While the Region and Province continue to deal with high numbers of COVID-19, Niagara-on-the-Lake has been fortunate throughout this second wave, staying consistently low, says Lord Mayor Betty Disero.
And she is proud of residents and businesses who have worked hard to reduce the spread locally and keep themselves and others safe.
“Today we are at two unresolved cases, with no increases,” she said Monday.
“I want to thank all the citizens of NOTL for their continued vigilance in the actions they are taking to control the spread, and encourage everyone to continue to wear a mask if you go out, keep a good distance from others, and practise good hand hygiene.”
NOTL has done “an outstanding job in working together to control the spread,” she says.
But earlier this week, Niagara entered the orange zone, says Disero, who explains the change in the colour-coding system that moved NOTL from yellow to orange, saying “the first one medical experts found was too lenient, so this new chart is more cautious and restrictive.”
The provincial changes that impact NOTL include:
*Requiring screening patrons for symptoms of COVID-19 before entry into most public venues such as retail stores, restaurants, nail salons, hair dressers, gyms, etc.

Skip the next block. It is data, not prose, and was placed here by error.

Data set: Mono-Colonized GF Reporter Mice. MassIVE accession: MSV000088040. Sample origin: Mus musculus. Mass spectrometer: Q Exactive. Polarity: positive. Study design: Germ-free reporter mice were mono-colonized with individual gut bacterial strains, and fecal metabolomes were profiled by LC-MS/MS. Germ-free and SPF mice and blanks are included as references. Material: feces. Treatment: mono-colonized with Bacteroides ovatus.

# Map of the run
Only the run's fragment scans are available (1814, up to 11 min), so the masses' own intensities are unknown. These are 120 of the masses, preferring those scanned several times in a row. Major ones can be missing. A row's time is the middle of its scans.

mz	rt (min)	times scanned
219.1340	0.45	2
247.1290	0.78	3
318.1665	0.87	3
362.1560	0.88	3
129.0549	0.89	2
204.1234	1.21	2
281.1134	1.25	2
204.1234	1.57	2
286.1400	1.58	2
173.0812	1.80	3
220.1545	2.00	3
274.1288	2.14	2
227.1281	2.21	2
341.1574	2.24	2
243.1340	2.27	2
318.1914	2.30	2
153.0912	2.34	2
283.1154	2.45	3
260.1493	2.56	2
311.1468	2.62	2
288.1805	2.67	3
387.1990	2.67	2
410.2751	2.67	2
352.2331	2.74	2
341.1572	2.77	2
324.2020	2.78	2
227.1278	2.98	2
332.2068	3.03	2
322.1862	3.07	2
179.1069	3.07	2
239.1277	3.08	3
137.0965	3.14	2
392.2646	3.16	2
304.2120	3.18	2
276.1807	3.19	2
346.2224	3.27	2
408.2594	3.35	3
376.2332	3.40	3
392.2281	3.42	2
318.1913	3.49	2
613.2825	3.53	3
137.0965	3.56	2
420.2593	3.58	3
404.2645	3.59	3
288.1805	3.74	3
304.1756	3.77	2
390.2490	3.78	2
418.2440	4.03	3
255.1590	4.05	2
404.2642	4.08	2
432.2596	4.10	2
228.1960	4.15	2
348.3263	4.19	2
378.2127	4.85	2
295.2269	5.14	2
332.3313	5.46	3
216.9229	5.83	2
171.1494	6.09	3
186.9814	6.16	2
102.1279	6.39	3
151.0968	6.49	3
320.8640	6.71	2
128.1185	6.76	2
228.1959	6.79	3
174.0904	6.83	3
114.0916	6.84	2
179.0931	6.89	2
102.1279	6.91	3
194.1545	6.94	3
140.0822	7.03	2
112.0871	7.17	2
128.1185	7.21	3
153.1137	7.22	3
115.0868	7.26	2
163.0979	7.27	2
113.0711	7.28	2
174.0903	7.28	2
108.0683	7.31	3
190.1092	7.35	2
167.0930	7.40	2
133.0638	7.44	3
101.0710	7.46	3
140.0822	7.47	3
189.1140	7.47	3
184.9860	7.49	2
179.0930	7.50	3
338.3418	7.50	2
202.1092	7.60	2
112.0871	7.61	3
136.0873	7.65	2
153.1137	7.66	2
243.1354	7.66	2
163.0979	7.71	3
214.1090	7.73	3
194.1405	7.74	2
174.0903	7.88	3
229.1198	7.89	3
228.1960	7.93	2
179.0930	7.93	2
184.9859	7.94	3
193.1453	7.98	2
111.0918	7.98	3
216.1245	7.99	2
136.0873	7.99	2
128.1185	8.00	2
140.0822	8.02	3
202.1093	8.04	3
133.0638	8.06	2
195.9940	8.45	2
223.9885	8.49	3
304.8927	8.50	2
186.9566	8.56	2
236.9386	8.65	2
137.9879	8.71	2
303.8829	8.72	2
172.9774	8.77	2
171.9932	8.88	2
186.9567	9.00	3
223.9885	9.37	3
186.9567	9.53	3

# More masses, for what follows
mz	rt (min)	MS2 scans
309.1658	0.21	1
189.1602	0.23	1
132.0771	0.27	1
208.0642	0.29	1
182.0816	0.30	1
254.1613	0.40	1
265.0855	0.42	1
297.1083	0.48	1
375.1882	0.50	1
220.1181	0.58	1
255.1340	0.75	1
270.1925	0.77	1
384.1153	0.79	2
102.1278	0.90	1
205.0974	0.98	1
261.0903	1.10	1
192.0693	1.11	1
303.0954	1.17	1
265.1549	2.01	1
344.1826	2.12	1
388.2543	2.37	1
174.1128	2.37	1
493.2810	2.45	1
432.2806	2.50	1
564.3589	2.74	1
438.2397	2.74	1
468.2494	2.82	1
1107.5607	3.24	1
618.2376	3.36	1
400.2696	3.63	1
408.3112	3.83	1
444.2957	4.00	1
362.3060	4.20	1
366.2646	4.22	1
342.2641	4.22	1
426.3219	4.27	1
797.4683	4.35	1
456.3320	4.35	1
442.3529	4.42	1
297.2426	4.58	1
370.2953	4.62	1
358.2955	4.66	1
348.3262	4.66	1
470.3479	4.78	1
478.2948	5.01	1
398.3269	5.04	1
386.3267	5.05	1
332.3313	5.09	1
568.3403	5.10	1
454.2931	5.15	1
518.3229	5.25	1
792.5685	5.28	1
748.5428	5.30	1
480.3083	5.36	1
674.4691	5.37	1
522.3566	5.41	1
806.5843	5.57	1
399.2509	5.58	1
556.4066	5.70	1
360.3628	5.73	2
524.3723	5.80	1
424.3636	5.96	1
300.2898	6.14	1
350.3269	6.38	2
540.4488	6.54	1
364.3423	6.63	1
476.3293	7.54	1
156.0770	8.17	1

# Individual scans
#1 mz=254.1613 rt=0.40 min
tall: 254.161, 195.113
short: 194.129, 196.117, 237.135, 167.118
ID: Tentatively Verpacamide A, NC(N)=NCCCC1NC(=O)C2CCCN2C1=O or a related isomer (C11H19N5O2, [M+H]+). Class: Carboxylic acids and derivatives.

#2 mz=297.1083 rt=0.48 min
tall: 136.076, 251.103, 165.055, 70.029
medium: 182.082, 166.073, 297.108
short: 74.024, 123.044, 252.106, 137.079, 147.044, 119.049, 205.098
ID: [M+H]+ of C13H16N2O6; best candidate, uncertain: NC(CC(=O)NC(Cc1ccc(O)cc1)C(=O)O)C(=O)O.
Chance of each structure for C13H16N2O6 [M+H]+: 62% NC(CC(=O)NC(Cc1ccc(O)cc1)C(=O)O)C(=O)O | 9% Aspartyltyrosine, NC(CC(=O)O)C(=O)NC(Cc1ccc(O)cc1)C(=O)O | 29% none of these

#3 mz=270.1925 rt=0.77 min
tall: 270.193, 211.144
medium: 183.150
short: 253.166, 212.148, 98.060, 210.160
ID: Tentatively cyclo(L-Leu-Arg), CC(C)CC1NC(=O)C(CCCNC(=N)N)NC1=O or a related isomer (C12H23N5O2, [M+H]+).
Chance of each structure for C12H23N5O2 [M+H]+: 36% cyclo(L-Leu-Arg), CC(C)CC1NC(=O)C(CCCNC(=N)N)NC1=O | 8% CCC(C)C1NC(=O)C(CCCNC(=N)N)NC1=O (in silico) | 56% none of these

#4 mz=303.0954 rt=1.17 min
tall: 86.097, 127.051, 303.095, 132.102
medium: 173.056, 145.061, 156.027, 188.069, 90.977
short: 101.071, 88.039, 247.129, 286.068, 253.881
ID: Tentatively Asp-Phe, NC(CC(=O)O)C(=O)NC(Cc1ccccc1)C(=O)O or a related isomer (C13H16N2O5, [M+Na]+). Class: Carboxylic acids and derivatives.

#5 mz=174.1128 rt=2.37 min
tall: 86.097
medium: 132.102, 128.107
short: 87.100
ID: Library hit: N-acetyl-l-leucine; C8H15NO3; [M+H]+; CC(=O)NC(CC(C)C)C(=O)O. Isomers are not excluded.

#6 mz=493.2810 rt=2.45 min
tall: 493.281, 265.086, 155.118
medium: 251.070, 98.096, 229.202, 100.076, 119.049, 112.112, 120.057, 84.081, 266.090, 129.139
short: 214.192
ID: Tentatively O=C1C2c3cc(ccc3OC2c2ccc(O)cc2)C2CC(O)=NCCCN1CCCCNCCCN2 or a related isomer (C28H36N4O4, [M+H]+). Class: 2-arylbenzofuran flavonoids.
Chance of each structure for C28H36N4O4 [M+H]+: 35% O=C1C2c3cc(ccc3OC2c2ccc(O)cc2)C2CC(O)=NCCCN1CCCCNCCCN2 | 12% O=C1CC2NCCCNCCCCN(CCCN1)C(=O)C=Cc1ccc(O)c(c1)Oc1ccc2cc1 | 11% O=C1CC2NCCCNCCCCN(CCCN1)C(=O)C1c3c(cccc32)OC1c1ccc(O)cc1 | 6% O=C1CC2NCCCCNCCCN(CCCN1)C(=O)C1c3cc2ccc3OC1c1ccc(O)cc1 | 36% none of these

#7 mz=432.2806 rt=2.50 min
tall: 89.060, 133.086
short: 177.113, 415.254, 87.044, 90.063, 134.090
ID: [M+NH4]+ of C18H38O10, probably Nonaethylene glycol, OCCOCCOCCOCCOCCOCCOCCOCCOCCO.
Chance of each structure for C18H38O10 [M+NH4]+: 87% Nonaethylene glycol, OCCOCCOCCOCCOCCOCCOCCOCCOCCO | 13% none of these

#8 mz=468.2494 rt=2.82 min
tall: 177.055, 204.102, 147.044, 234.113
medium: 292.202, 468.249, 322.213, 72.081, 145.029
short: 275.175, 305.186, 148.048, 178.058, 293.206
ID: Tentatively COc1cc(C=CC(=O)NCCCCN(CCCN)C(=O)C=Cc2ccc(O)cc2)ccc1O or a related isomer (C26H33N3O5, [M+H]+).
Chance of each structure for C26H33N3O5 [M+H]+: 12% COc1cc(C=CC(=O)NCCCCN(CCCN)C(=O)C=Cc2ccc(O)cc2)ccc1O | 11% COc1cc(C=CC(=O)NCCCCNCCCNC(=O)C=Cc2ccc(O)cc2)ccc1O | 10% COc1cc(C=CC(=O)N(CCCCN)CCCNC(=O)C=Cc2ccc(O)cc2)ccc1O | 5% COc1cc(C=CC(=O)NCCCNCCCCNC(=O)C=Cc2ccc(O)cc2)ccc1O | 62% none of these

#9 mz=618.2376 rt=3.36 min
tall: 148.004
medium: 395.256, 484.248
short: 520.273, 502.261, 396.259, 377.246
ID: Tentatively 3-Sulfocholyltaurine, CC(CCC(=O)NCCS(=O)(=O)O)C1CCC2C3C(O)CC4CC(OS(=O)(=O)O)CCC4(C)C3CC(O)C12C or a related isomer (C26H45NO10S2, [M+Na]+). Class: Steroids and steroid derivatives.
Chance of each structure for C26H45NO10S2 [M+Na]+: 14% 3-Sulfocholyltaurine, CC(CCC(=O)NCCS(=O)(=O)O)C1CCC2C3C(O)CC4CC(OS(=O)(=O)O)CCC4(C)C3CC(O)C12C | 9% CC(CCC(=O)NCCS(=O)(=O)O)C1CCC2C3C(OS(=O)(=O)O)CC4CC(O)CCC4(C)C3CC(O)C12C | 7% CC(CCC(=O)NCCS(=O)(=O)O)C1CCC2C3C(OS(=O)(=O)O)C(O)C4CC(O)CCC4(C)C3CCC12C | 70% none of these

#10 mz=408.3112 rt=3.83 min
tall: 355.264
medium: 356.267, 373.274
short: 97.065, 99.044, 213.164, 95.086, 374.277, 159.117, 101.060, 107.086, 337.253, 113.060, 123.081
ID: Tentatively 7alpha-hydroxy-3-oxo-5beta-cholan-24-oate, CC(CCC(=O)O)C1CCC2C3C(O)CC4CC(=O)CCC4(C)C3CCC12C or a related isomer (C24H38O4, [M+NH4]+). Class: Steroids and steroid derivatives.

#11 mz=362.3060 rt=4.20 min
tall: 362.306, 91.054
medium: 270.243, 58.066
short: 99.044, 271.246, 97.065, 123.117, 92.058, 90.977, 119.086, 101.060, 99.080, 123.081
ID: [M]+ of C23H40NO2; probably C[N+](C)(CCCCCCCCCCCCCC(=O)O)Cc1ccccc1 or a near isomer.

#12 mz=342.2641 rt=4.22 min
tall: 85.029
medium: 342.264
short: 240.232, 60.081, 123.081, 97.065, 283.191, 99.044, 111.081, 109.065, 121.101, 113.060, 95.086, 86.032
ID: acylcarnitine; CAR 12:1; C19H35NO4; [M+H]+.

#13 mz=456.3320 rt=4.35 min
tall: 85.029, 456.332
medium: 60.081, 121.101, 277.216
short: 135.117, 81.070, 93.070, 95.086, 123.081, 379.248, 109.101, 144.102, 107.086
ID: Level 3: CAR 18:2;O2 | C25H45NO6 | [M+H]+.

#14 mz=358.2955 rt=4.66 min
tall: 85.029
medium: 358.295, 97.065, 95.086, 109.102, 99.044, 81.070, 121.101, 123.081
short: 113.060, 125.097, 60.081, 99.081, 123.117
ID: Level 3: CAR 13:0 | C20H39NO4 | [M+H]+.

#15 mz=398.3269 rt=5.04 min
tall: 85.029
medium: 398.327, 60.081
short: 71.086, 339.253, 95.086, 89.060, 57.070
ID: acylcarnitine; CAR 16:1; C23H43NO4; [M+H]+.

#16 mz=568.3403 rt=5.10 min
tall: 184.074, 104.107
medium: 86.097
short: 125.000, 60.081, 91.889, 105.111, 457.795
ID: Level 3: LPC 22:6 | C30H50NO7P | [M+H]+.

*Forbidding removal of face coverings in personal services settings. This means that services such as nose and mouth piercings, and beard trimmings are no longer permitted.
*Gyms and fitness facilities can permit someone to be in the premises for a maximum of 90 minutes.
*Restaurants, bars, and food service premises may seat no more than four people at a table going forward.
*Restaurants, bars, and food service premises must stop alcohol service at 9 p.m. and must close completely by 10 p.m.
Local bylaw officers and the police are expected to lead enforcement of both provincial and municipal restrictions, she says, but we don’t have the resources for enforcement.”
Some other updates include closing the washrooms at Queen’s Royal Park and Simcoe Park, but that’s not to do with COVID, Disero says. They have always closed for the winter months because they are not built to operate during winter months.
The community centre will be closed on the weekends, due to lack of attendance, Disero says. In the fitness centre, the change rooms will be open, but the showers will be closed.
The walking track has been moved from the gym to the auditorium to allow for more participants to take part.
The arena will be closed for spectators, with one exception of allowing one parent or guardian per participant to stay and watch, if the participant is under the age of 18. Parks and recreation staff are working with IT to allow for online viewing for parents who want to watch virtually. The issue of privacy is one that will have to be addressed prior to implementation, she says.
Town Ambassadors have taken a bit of a pause for a couple of weeks, until the provincial numbers start to come down, Disero says.
And an announcement about the Christmas Parade: It will not be the traditional parade on Queen Street, but Santa will parade through all five villages, “so our citizens who are young at heart can watch from the comfort of their home or street. We are working on the route and safety measures. More information will come next week.”